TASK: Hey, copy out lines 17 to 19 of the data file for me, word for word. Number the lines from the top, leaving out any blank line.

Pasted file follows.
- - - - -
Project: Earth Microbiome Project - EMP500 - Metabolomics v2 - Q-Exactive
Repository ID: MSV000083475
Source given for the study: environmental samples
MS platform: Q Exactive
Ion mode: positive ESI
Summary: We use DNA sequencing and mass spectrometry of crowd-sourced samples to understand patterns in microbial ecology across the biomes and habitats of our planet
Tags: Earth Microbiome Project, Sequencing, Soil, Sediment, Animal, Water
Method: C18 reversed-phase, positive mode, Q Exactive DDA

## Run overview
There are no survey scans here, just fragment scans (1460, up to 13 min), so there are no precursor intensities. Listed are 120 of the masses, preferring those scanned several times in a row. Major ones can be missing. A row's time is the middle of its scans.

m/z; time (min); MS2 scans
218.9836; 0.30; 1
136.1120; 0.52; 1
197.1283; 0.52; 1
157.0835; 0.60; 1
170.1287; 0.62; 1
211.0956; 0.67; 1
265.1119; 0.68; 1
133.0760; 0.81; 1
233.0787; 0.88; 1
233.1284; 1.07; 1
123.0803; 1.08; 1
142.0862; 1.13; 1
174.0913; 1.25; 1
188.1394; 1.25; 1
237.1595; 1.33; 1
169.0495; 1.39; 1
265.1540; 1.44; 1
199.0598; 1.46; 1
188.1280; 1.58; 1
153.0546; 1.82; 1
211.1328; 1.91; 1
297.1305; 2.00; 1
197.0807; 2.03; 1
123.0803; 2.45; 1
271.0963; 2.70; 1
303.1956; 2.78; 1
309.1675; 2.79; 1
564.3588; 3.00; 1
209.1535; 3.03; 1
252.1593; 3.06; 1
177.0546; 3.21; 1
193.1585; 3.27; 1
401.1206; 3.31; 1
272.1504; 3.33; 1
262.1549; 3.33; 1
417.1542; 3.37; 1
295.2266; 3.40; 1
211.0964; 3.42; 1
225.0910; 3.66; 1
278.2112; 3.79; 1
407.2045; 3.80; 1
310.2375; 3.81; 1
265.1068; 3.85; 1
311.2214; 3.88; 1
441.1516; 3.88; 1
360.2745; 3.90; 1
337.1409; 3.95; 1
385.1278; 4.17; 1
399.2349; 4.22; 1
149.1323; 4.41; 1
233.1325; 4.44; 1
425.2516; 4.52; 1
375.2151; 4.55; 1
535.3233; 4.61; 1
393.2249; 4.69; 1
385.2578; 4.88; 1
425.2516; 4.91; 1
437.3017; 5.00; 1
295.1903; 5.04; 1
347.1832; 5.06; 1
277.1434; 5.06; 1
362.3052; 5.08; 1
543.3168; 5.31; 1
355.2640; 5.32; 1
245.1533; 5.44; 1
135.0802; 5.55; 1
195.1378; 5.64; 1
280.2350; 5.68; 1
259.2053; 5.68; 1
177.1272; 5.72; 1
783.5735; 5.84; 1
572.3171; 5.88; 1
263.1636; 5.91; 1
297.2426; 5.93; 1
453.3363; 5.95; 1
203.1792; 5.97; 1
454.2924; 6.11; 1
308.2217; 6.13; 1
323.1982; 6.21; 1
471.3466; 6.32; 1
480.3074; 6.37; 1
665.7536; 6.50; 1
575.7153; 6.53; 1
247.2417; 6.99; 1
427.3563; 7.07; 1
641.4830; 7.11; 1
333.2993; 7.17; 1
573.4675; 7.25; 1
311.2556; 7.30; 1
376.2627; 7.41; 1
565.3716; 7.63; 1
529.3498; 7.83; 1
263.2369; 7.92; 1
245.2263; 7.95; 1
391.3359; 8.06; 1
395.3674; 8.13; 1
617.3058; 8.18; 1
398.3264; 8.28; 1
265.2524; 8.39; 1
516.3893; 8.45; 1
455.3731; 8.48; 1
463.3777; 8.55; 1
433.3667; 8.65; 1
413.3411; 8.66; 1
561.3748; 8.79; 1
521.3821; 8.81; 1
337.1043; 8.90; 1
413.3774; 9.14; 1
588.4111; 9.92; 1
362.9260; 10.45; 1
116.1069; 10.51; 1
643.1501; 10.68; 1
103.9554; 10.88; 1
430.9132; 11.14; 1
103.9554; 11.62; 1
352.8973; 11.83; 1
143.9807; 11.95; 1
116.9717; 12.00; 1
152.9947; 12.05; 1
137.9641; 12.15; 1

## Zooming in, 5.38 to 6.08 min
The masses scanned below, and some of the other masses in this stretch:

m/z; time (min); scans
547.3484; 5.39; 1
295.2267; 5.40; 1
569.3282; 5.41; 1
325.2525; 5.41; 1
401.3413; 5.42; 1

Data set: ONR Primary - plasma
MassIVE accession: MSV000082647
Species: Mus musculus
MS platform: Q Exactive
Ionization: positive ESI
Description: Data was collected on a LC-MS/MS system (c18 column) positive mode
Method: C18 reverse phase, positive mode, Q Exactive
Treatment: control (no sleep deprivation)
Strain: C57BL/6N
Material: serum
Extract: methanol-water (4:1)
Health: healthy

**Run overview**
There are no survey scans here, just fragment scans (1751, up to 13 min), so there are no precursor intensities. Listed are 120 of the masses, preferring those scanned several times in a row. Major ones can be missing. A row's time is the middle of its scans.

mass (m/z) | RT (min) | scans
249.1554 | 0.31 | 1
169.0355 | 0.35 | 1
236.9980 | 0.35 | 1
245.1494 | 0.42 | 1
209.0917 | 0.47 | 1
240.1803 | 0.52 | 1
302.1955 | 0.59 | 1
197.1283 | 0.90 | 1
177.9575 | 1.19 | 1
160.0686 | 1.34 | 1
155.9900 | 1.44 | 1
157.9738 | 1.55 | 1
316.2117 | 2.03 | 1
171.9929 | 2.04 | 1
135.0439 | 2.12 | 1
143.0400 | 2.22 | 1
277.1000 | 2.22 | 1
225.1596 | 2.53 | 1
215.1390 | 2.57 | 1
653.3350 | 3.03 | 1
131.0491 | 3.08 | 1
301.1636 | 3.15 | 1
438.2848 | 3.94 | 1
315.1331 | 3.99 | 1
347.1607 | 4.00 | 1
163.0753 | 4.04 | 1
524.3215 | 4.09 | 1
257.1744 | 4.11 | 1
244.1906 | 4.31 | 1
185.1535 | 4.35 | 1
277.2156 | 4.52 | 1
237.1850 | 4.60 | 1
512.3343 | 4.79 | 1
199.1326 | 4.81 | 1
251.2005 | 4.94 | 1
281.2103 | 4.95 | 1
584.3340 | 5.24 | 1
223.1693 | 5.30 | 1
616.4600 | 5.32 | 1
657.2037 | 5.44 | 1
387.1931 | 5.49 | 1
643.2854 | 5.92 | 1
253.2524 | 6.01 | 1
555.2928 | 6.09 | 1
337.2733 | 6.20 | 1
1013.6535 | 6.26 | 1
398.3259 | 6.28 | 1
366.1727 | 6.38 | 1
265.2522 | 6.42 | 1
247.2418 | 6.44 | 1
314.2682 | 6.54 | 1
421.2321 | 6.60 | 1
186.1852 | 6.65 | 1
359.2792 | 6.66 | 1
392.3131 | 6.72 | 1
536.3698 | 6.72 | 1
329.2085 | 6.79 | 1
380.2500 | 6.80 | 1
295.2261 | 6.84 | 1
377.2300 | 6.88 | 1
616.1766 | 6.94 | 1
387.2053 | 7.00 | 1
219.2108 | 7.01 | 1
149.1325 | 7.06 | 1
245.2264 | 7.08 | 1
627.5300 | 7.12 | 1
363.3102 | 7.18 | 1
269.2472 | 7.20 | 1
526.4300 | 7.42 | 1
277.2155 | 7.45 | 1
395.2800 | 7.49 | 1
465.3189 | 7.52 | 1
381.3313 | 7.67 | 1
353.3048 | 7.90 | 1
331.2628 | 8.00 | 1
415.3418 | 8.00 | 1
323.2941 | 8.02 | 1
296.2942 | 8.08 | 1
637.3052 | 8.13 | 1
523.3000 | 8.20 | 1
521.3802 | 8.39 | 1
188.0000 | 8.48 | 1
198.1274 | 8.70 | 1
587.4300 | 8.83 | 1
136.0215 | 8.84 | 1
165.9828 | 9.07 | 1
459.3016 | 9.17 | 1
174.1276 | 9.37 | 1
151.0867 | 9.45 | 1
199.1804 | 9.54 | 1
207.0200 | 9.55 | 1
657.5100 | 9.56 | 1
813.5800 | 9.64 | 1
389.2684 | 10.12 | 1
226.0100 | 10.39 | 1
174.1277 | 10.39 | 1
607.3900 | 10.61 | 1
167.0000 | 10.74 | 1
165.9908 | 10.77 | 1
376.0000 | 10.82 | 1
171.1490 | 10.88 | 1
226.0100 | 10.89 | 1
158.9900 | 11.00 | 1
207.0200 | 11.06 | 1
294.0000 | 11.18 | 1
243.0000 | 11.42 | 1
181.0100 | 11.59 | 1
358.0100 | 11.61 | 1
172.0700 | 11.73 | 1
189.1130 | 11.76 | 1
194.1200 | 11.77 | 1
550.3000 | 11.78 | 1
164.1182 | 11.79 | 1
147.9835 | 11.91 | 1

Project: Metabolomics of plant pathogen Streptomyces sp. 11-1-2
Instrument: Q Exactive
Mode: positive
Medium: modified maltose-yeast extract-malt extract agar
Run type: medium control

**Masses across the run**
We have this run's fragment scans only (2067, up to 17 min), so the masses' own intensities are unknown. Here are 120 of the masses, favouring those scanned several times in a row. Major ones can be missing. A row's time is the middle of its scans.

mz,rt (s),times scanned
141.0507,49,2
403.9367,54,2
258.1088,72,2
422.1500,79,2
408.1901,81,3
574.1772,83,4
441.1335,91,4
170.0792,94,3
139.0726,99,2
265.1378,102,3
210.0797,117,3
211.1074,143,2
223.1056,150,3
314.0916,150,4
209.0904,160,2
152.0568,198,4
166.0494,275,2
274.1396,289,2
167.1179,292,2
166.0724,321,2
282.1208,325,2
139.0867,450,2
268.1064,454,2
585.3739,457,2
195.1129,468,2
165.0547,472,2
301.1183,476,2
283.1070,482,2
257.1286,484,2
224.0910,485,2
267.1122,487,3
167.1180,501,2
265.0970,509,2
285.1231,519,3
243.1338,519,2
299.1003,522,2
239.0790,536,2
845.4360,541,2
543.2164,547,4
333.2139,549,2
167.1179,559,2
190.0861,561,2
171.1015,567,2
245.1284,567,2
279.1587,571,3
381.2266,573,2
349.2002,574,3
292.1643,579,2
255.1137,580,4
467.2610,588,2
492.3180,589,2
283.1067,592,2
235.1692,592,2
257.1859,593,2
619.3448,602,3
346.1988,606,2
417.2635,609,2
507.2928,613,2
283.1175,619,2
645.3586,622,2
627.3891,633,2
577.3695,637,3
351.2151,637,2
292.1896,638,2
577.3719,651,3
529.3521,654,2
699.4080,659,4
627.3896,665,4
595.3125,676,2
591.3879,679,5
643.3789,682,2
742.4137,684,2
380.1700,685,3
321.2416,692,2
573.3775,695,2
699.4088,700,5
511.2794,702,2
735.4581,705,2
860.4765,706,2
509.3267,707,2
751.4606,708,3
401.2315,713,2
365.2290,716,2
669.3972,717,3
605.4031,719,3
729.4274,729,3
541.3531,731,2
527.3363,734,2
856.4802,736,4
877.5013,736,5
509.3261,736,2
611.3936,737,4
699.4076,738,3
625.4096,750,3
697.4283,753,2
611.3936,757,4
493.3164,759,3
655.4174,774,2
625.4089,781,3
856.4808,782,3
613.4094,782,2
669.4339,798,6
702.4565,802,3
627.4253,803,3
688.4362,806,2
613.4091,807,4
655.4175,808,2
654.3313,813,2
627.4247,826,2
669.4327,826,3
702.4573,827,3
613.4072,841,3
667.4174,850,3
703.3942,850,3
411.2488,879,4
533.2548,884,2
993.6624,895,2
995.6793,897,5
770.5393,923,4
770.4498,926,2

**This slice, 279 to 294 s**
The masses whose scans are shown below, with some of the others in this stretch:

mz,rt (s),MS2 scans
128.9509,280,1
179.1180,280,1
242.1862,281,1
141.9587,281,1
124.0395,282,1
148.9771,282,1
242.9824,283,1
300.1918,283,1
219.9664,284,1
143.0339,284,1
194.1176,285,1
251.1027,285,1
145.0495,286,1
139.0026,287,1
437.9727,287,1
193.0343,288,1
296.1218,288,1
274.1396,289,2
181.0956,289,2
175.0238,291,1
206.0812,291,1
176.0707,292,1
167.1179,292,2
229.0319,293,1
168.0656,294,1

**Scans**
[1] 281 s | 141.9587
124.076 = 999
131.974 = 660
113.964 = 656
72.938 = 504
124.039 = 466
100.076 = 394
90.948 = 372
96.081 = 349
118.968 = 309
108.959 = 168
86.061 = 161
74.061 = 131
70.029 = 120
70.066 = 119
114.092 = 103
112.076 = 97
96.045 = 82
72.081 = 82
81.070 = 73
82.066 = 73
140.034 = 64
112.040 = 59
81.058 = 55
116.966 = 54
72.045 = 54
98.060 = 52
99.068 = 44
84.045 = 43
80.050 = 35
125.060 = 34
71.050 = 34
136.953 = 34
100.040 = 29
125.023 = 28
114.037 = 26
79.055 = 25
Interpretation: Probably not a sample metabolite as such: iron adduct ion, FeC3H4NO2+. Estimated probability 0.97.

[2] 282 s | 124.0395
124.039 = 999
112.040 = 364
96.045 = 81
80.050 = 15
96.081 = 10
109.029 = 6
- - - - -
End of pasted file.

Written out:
211.0956; 0.67; 1
265.1119; 0.68; 1
133.0760; 0.81; 1